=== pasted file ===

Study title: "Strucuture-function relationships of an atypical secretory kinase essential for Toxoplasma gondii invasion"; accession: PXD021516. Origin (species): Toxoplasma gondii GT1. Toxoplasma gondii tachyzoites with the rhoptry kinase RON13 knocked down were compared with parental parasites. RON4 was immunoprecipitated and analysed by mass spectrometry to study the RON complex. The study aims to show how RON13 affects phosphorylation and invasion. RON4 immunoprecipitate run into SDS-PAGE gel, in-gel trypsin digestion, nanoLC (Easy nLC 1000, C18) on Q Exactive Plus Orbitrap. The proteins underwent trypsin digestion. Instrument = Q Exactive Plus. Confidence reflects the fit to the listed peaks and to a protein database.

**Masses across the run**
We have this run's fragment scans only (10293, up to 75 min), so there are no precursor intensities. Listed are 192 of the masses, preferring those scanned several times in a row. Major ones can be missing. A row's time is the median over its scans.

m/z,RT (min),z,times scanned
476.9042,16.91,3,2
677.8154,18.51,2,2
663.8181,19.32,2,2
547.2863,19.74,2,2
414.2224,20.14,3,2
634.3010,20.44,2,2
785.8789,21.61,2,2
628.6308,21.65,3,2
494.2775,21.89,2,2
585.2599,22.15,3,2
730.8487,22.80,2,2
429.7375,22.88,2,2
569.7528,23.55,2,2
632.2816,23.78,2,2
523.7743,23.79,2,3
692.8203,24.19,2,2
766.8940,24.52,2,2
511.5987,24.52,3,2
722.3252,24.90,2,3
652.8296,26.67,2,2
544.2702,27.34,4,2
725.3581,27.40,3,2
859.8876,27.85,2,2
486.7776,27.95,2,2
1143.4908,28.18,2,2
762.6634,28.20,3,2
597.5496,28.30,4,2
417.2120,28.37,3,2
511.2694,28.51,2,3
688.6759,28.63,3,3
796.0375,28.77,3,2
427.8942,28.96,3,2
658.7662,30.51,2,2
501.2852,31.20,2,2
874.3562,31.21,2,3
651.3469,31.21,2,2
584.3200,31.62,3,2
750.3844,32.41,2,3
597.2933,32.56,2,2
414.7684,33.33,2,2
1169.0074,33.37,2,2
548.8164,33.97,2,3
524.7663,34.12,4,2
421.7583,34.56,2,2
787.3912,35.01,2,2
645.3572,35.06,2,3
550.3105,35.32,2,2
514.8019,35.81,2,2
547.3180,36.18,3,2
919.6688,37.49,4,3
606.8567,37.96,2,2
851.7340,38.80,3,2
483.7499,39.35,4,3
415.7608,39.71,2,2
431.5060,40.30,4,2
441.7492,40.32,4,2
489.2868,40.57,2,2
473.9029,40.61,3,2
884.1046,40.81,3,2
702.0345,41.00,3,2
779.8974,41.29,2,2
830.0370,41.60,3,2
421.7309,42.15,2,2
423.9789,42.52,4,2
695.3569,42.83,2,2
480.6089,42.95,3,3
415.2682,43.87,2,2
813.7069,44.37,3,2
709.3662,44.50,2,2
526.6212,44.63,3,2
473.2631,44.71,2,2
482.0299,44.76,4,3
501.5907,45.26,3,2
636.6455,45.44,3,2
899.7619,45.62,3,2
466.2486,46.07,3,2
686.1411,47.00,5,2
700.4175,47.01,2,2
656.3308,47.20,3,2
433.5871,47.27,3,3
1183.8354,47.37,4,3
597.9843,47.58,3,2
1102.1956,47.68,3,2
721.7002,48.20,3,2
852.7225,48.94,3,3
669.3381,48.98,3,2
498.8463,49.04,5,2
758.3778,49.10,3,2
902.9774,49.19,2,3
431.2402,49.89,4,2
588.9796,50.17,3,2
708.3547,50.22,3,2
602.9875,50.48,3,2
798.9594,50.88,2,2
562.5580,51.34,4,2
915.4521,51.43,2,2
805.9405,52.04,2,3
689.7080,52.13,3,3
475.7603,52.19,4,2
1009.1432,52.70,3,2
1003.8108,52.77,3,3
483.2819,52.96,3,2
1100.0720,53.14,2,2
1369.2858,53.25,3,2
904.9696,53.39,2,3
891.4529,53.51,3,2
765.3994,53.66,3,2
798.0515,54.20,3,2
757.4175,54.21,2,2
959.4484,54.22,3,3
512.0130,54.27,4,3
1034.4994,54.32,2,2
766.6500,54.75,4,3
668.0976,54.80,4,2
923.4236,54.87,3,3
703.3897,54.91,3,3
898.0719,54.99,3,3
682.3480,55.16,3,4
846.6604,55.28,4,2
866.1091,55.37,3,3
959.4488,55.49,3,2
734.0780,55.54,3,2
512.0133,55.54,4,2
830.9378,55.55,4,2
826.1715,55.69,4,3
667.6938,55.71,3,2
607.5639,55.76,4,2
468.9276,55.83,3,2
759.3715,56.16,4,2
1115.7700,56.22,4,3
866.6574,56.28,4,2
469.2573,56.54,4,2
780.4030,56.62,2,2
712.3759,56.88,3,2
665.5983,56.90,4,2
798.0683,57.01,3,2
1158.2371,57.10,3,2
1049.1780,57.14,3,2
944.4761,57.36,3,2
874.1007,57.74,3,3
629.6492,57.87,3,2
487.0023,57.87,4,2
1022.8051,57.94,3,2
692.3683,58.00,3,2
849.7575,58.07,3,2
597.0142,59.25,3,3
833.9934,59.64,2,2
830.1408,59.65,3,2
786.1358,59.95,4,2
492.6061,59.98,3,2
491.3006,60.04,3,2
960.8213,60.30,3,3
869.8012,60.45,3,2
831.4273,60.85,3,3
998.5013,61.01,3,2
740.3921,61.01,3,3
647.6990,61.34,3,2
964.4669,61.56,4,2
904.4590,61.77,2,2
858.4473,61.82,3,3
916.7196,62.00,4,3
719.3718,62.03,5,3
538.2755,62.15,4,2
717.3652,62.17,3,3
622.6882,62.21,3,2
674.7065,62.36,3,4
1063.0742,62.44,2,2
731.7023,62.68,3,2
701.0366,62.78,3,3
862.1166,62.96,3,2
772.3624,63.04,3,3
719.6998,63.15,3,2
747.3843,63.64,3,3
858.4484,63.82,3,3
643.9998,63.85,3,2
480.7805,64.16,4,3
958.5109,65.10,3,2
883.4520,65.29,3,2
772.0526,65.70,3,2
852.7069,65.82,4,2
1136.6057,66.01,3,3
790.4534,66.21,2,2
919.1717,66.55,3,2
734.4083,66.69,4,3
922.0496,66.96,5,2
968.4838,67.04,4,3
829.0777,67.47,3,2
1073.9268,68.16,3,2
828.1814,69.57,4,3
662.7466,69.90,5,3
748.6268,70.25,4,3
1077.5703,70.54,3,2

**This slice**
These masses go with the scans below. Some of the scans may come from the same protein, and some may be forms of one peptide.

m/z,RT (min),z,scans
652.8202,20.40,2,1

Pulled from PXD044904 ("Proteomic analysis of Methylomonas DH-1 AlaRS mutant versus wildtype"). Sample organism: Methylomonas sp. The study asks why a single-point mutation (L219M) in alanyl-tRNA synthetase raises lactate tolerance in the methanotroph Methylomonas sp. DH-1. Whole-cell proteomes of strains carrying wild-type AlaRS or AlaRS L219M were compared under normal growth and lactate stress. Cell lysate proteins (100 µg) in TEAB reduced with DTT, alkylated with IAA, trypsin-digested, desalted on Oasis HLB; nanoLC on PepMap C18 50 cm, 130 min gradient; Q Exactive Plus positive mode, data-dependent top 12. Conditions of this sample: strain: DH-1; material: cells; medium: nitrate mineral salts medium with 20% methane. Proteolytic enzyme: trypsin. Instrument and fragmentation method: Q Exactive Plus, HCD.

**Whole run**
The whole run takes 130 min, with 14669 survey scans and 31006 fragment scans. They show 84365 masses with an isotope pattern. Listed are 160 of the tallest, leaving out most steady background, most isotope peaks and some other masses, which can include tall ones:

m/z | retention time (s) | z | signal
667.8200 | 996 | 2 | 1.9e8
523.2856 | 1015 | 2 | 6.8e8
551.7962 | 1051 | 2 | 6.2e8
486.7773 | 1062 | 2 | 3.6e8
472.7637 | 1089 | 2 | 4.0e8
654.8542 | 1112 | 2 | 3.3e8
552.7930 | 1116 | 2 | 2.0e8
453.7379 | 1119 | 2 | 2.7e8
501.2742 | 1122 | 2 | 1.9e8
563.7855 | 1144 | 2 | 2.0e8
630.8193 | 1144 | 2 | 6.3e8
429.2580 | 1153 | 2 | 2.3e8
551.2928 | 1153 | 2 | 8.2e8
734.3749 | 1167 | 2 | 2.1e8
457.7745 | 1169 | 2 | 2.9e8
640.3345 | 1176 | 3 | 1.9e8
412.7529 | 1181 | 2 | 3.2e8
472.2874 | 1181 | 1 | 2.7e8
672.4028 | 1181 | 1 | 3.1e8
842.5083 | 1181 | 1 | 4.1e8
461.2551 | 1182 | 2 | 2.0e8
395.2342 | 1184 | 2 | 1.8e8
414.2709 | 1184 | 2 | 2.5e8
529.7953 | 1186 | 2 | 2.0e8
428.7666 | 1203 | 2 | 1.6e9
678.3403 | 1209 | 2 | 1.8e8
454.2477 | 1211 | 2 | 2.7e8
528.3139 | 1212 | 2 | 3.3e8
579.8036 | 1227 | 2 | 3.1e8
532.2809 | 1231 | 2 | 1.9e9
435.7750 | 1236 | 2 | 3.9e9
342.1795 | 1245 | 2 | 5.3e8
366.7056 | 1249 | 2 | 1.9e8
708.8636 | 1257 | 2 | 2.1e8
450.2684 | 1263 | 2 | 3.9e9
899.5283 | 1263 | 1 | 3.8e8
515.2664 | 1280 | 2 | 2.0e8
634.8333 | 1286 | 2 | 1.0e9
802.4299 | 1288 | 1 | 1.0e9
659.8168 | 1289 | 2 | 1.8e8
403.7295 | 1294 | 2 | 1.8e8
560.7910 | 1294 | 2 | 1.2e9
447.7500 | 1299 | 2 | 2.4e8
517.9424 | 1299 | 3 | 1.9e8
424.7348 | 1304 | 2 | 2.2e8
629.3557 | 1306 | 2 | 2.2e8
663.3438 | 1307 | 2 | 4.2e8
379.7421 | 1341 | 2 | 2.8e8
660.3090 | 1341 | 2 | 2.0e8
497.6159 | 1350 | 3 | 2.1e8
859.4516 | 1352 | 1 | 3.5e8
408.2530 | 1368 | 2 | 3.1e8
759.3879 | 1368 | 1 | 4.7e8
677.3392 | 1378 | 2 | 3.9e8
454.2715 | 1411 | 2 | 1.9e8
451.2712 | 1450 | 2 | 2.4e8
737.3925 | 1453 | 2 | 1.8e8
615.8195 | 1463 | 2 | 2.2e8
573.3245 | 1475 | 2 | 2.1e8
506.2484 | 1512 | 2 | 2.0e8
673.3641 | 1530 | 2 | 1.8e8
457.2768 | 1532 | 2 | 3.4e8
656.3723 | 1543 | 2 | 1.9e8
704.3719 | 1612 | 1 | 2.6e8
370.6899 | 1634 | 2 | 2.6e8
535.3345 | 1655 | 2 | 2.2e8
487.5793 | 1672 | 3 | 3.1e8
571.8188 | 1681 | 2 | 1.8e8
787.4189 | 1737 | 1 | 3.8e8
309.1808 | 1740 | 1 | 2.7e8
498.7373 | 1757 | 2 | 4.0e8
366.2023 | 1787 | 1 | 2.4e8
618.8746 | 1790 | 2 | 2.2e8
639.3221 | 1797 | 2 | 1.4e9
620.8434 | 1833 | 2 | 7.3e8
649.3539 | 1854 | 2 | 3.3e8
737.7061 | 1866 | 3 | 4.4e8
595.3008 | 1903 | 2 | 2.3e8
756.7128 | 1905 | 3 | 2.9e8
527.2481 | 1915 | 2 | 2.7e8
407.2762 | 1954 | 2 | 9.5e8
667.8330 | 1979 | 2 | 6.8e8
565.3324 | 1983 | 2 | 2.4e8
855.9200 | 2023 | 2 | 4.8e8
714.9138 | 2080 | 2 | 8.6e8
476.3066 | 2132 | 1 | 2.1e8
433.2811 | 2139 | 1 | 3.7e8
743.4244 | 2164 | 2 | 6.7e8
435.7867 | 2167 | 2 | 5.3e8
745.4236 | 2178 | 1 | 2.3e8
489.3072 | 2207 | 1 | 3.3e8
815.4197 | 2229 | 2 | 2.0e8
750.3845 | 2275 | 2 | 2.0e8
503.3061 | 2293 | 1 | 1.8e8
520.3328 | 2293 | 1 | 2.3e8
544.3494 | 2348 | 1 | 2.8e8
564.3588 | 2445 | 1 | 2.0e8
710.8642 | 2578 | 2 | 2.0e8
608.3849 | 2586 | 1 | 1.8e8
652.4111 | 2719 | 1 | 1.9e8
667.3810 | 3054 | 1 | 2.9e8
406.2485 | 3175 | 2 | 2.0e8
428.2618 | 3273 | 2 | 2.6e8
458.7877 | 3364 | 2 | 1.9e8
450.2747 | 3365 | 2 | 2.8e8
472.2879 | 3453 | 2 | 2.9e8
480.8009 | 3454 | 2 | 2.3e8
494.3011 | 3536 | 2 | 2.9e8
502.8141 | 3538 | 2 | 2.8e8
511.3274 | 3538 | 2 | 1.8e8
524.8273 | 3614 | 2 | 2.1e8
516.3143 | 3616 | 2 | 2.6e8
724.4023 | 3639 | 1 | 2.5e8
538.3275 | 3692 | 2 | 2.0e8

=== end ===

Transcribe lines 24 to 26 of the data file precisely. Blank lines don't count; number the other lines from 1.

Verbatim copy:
652.8296,26.67,2,2
544.2702,27.34,4,2
725.3581,27.40,3,2